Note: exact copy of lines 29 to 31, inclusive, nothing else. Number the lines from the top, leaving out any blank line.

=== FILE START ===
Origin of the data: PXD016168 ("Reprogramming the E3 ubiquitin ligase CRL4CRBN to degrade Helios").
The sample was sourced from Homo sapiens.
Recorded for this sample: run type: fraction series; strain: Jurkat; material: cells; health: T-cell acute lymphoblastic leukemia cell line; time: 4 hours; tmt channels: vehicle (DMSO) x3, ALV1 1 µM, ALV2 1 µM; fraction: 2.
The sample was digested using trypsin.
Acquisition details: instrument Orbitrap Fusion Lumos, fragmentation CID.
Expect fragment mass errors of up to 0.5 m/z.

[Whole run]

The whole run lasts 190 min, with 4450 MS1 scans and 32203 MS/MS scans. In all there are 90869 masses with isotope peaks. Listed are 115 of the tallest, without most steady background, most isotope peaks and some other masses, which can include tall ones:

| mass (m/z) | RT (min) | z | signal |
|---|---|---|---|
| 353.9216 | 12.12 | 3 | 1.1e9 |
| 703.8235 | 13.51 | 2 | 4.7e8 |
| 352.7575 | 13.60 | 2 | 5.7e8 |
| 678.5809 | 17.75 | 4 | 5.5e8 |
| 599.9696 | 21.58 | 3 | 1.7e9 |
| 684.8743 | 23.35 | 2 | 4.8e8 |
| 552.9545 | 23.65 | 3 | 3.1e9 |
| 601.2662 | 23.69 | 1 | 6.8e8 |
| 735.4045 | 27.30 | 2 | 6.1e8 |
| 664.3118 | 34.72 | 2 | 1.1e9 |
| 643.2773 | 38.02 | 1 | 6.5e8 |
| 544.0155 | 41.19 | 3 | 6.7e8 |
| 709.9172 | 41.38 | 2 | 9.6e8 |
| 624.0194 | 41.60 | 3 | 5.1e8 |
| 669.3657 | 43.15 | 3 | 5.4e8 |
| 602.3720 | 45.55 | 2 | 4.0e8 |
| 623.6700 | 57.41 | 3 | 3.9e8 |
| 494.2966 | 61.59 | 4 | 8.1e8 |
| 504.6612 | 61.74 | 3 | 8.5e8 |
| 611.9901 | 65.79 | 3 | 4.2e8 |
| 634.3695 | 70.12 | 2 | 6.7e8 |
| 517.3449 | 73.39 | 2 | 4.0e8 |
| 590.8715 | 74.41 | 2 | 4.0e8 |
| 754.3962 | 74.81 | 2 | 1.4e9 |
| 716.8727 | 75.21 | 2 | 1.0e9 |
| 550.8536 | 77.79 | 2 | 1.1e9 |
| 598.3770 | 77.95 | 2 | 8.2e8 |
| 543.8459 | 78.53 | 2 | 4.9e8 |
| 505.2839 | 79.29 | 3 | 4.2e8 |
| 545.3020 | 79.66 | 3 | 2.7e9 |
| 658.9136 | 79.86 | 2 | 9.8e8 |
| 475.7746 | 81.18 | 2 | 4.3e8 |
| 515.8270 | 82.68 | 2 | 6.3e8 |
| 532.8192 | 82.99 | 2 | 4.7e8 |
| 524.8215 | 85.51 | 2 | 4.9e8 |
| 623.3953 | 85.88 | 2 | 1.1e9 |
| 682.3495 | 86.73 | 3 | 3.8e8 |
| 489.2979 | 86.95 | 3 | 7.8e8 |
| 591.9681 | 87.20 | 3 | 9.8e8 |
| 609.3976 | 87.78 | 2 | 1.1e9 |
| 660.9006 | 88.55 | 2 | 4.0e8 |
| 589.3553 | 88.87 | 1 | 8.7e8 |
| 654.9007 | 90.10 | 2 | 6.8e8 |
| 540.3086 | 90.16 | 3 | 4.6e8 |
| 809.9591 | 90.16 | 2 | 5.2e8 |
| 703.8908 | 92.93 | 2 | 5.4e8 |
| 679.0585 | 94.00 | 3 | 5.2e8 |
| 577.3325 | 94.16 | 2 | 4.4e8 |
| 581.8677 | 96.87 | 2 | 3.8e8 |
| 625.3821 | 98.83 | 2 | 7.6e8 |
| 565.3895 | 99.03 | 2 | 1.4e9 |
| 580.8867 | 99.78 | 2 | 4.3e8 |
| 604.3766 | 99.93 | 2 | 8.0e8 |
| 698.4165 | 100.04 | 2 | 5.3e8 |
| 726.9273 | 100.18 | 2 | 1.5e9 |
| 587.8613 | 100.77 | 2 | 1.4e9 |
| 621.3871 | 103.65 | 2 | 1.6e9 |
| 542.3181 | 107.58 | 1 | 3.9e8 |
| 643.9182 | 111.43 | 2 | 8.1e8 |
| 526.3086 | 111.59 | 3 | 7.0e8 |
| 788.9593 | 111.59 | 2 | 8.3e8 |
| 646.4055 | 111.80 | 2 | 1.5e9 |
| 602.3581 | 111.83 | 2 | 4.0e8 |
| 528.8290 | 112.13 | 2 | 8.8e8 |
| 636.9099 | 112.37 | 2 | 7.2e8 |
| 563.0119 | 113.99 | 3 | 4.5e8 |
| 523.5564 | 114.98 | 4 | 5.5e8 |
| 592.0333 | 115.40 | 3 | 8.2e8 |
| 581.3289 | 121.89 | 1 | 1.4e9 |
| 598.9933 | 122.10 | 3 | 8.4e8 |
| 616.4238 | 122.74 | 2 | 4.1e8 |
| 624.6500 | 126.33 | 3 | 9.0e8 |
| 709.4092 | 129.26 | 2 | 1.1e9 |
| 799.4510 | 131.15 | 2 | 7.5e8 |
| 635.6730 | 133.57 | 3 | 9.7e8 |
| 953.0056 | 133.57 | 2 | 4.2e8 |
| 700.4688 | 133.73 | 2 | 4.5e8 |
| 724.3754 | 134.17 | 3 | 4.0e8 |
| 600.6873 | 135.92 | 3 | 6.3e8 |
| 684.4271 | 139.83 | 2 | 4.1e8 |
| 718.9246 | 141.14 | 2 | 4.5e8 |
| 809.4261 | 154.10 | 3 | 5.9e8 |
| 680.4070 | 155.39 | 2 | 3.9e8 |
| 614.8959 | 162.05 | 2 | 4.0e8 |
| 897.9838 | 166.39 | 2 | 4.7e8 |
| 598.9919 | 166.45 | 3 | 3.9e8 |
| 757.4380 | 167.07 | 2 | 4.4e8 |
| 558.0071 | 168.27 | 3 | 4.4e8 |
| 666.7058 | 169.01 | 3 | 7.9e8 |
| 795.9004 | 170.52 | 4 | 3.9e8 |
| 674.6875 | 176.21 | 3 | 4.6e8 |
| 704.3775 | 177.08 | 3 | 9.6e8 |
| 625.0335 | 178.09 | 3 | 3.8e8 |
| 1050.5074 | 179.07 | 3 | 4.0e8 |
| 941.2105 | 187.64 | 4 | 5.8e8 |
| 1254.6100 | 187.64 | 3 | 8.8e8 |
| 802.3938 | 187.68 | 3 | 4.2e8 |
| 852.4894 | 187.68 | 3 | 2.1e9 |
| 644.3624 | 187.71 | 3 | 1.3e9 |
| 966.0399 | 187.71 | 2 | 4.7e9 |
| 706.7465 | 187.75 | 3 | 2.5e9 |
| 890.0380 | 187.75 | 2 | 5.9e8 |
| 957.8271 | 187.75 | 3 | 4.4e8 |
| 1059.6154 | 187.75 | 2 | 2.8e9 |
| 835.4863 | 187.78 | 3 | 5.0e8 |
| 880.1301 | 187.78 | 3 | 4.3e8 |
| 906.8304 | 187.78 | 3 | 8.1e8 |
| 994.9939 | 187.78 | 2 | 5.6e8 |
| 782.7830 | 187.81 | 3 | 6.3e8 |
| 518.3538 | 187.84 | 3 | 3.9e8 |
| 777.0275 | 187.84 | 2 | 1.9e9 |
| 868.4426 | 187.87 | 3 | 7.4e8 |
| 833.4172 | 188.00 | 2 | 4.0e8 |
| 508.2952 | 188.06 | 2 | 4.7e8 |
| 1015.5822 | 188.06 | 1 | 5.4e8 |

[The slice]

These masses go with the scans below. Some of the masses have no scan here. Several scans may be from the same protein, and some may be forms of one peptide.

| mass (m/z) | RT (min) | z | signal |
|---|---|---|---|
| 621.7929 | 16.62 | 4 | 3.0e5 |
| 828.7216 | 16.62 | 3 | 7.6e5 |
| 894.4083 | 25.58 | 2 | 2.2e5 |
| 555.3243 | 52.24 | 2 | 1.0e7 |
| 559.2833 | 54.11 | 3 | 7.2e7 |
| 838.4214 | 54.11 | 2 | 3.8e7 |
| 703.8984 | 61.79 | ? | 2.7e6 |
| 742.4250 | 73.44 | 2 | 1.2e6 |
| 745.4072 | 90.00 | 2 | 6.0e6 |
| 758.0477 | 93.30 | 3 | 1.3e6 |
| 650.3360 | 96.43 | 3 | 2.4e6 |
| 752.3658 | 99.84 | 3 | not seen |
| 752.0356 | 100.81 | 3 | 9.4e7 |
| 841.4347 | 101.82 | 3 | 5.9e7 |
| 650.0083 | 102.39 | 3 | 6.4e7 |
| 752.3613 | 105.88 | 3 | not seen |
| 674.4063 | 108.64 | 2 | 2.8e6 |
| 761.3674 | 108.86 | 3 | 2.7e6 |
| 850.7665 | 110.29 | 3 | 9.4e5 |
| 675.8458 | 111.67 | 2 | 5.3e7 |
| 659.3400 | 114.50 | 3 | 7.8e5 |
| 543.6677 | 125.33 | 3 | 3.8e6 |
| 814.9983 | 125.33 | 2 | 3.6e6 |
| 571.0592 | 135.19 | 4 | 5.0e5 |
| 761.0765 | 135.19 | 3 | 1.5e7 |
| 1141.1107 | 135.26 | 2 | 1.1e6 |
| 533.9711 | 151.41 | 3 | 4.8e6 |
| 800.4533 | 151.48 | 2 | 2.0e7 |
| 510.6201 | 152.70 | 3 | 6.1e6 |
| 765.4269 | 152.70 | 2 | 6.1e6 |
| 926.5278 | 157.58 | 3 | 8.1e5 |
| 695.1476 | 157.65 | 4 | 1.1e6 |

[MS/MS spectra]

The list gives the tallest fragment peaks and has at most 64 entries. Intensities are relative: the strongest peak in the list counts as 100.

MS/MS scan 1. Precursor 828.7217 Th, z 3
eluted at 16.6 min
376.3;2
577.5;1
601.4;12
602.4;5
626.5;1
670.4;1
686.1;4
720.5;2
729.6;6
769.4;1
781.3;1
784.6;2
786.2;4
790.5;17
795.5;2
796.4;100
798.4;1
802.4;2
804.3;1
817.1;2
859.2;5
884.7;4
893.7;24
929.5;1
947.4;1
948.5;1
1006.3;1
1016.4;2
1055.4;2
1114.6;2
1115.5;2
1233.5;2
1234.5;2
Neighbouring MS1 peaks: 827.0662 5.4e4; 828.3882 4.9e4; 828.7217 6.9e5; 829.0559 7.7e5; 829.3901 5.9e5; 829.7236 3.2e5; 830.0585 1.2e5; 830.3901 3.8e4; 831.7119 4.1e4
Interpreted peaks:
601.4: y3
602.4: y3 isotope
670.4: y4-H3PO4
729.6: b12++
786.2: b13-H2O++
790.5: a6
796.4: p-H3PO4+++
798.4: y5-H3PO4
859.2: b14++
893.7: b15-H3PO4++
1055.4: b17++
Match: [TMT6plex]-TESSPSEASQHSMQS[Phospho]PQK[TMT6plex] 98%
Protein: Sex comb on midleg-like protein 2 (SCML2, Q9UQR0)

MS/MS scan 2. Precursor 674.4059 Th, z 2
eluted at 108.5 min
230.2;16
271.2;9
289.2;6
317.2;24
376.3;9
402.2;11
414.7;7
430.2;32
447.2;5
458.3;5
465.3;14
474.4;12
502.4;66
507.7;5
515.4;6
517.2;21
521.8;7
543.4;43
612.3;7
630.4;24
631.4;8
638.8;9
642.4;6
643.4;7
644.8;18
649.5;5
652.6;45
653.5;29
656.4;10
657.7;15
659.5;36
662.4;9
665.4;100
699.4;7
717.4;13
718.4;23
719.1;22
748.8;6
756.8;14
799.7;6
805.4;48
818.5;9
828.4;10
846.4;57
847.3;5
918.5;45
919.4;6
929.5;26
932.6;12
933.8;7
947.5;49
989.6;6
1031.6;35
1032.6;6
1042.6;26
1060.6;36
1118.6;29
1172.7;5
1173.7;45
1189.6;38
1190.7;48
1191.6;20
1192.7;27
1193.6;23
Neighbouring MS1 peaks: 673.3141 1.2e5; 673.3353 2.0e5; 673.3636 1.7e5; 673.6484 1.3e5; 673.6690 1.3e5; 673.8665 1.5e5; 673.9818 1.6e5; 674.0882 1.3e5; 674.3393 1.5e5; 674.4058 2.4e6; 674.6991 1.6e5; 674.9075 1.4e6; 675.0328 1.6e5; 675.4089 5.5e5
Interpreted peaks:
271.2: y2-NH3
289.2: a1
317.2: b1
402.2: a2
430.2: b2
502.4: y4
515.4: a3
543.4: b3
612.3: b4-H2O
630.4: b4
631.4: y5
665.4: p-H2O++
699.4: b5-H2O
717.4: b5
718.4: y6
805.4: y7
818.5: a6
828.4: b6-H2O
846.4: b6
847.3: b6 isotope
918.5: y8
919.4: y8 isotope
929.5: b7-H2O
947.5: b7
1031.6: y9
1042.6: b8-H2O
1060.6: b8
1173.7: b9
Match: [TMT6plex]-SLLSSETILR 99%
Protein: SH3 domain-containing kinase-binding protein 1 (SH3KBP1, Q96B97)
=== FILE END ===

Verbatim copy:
| 504.6612 | 61.74 | 3 | 8.5e8 |
| 611.9901 | 65.79 | 3 | 4.2e8 |
| 634.3695 | 70.12 | 2 | 6.7e8 |